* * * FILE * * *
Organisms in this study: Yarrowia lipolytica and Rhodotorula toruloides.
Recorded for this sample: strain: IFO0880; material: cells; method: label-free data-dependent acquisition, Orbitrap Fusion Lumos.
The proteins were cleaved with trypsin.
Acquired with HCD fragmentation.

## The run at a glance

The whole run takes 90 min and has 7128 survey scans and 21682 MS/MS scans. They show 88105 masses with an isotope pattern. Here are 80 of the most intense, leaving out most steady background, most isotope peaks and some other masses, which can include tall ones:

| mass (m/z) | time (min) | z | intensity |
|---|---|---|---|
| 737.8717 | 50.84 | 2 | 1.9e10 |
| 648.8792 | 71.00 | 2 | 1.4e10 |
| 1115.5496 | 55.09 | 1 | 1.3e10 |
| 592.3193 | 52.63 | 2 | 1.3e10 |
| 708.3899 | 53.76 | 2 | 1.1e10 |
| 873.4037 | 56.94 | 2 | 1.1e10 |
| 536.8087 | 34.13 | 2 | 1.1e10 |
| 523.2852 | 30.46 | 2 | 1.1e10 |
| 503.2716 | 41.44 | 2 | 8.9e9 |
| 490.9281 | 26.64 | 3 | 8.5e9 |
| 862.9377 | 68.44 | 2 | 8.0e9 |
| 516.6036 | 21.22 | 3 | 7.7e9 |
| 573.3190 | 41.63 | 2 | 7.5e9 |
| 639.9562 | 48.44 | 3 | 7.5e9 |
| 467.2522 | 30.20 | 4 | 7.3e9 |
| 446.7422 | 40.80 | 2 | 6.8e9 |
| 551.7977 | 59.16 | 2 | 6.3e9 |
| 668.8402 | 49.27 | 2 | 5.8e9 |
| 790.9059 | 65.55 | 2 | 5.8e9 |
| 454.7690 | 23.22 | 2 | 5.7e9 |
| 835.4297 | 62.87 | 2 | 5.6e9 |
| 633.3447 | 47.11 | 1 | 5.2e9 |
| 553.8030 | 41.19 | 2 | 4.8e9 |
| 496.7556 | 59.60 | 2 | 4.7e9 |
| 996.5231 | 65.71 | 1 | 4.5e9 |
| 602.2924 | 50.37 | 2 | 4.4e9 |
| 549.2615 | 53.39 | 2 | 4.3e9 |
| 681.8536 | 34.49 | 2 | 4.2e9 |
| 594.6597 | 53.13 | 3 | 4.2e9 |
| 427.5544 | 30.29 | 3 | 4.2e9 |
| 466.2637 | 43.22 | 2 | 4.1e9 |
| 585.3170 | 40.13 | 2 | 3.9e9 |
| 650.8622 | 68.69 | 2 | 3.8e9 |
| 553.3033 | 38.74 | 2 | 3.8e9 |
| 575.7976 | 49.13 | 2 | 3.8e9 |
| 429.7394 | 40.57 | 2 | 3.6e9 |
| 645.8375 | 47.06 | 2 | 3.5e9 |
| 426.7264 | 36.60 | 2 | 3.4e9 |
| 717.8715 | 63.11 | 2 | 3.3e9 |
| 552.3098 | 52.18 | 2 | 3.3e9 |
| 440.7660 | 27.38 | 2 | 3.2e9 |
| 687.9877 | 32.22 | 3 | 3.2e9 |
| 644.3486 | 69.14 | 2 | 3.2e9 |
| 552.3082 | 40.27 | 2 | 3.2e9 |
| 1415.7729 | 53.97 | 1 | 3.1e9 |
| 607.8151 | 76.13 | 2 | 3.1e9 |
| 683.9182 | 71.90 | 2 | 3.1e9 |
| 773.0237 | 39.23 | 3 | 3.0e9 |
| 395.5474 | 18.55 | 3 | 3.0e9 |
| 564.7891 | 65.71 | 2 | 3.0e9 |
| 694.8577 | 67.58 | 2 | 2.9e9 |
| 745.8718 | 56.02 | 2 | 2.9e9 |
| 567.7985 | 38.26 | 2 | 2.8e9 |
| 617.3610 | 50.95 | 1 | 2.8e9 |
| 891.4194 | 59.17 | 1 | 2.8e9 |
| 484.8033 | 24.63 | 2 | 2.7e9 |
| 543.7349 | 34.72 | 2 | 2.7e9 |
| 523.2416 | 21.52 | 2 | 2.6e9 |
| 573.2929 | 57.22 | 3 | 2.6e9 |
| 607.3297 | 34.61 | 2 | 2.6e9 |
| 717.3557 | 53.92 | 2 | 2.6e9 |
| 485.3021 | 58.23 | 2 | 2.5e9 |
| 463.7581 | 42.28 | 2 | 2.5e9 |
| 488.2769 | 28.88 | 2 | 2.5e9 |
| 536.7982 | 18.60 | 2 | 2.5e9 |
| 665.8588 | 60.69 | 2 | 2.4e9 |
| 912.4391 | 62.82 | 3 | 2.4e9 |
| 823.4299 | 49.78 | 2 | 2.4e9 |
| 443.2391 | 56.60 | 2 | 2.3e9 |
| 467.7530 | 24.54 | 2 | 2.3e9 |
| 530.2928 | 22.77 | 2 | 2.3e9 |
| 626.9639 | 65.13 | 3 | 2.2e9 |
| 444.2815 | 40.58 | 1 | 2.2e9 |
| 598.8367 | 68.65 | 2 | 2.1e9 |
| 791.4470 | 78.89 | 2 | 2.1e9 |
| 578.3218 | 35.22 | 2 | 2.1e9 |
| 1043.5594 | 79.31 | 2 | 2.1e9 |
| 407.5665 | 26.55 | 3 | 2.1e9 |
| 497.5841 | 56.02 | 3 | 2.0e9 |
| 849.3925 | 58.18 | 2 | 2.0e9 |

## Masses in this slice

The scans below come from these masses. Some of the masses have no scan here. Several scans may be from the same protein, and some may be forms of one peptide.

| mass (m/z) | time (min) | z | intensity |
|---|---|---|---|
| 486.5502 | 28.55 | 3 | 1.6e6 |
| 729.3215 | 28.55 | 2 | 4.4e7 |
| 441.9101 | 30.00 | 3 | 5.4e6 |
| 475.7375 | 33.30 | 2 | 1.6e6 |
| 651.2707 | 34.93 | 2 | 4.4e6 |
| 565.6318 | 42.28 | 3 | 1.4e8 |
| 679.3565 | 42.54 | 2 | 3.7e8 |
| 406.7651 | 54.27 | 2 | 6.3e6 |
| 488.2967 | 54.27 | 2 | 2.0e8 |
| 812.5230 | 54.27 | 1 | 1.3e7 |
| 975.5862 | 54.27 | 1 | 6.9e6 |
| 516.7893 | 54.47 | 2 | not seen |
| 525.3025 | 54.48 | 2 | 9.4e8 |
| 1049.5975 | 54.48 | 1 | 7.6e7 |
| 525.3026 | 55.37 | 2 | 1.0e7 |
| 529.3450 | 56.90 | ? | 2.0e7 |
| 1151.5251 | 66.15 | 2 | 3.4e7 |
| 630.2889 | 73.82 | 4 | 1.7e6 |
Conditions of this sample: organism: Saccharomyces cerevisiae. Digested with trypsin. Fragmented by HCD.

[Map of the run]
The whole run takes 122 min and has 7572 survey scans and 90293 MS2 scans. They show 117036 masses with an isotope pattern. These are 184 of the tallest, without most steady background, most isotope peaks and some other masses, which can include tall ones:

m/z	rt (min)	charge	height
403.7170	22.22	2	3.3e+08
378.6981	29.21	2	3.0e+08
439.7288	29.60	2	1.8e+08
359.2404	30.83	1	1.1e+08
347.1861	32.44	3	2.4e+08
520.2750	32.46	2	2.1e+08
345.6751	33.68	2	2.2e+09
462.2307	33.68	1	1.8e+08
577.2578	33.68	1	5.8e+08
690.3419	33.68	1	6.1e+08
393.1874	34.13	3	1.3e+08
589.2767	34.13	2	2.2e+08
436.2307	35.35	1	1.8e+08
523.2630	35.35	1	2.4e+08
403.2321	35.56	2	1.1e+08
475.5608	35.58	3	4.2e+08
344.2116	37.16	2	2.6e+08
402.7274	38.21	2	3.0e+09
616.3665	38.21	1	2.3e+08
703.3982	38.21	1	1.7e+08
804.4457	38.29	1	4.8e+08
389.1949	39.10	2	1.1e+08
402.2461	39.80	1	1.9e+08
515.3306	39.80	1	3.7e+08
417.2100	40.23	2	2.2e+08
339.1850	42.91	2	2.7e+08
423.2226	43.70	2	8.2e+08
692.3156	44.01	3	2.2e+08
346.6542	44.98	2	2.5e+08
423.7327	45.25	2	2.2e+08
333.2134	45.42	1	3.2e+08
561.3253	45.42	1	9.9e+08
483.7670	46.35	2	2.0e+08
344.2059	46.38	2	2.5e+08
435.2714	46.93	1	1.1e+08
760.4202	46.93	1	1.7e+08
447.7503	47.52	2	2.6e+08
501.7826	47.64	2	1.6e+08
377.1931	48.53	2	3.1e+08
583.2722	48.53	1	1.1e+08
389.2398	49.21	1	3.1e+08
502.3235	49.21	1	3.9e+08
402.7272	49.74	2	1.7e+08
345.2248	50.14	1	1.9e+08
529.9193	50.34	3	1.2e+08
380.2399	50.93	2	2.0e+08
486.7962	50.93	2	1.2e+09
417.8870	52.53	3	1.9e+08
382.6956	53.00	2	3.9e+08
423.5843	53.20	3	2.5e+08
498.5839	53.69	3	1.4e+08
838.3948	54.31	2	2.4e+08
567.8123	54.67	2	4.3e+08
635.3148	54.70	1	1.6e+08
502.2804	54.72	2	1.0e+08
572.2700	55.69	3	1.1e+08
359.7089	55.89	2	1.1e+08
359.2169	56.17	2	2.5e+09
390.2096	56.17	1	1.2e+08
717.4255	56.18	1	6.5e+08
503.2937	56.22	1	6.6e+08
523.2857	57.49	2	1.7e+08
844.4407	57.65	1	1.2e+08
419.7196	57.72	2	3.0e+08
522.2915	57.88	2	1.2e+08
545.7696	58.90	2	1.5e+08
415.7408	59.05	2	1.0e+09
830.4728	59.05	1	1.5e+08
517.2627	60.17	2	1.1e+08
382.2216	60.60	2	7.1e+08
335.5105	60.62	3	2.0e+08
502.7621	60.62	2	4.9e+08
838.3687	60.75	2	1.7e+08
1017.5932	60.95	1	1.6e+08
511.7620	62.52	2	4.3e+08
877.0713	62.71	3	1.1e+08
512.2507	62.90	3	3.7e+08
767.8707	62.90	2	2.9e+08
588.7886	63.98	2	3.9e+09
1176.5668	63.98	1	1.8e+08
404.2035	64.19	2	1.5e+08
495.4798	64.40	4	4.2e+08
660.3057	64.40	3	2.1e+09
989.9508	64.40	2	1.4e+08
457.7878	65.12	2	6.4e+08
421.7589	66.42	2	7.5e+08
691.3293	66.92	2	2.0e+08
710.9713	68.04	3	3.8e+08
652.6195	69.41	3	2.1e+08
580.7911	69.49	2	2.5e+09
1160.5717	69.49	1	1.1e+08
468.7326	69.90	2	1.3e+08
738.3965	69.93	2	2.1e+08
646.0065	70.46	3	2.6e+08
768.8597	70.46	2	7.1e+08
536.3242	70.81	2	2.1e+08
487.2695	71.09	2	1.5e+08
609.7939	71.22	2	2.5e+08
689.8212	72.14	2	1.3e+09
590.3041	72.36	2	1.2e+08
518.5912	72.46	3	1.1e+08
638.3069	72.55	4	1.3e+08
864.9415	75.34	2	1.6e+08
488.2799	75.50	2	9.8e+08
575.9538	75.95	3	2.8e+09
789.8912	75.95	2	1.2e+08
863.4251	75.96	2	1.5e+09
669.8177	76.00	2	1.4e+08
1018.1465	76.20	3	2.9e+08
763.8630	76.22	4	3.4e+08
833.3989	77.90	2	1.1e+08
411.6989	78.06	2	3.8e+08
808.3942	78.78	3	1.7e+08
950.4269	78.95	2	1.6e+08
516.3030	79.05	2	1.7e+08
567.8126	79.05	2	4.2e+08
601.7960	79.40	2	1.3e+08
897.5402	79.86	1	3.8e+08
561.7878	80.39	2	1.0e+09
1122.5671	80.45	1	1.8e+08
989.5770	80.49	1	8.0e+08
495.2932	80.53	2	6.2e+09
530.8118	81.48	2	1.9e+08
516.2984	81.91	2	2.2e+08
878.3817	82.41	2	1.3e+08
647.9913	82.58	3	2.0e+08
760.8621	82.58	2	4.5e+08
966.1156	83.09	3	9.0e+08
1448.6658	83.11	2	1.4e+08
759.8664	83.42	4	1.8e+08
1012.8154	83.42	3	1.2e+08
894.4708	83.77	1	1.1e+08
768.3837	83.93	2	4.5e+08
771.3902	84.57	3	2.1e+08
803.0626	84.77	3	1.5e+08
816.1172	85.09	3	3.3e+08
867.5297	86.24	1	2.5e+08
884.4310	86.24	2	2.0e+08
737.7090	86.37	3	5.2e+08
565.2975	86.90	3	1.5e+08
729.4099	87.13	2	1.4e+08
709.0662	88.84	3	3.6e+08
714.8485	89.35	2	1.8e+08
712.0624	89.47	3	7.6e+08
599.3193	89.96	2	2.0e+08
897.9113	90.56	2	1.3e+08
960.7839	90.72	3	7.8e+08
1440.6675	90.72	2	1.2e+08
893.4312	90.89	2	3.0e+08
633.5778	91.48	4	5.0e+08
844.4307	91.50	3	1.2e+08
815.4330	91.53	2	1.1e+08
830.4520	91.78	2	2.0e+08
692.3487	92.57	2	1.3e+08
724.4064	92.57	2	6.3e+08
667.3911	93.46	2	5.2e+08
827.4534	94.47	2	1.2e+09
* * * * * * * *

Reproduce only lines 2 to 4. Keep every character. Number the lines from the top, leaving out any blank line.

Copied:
Recorded for this sample: strain: IFO0880; material: cells; method: label-free data-dependent acquisition, Orbitrap Fusion Lumos.
The proteins were cleaved with trypsin.
Acquired with HCD fragmentation.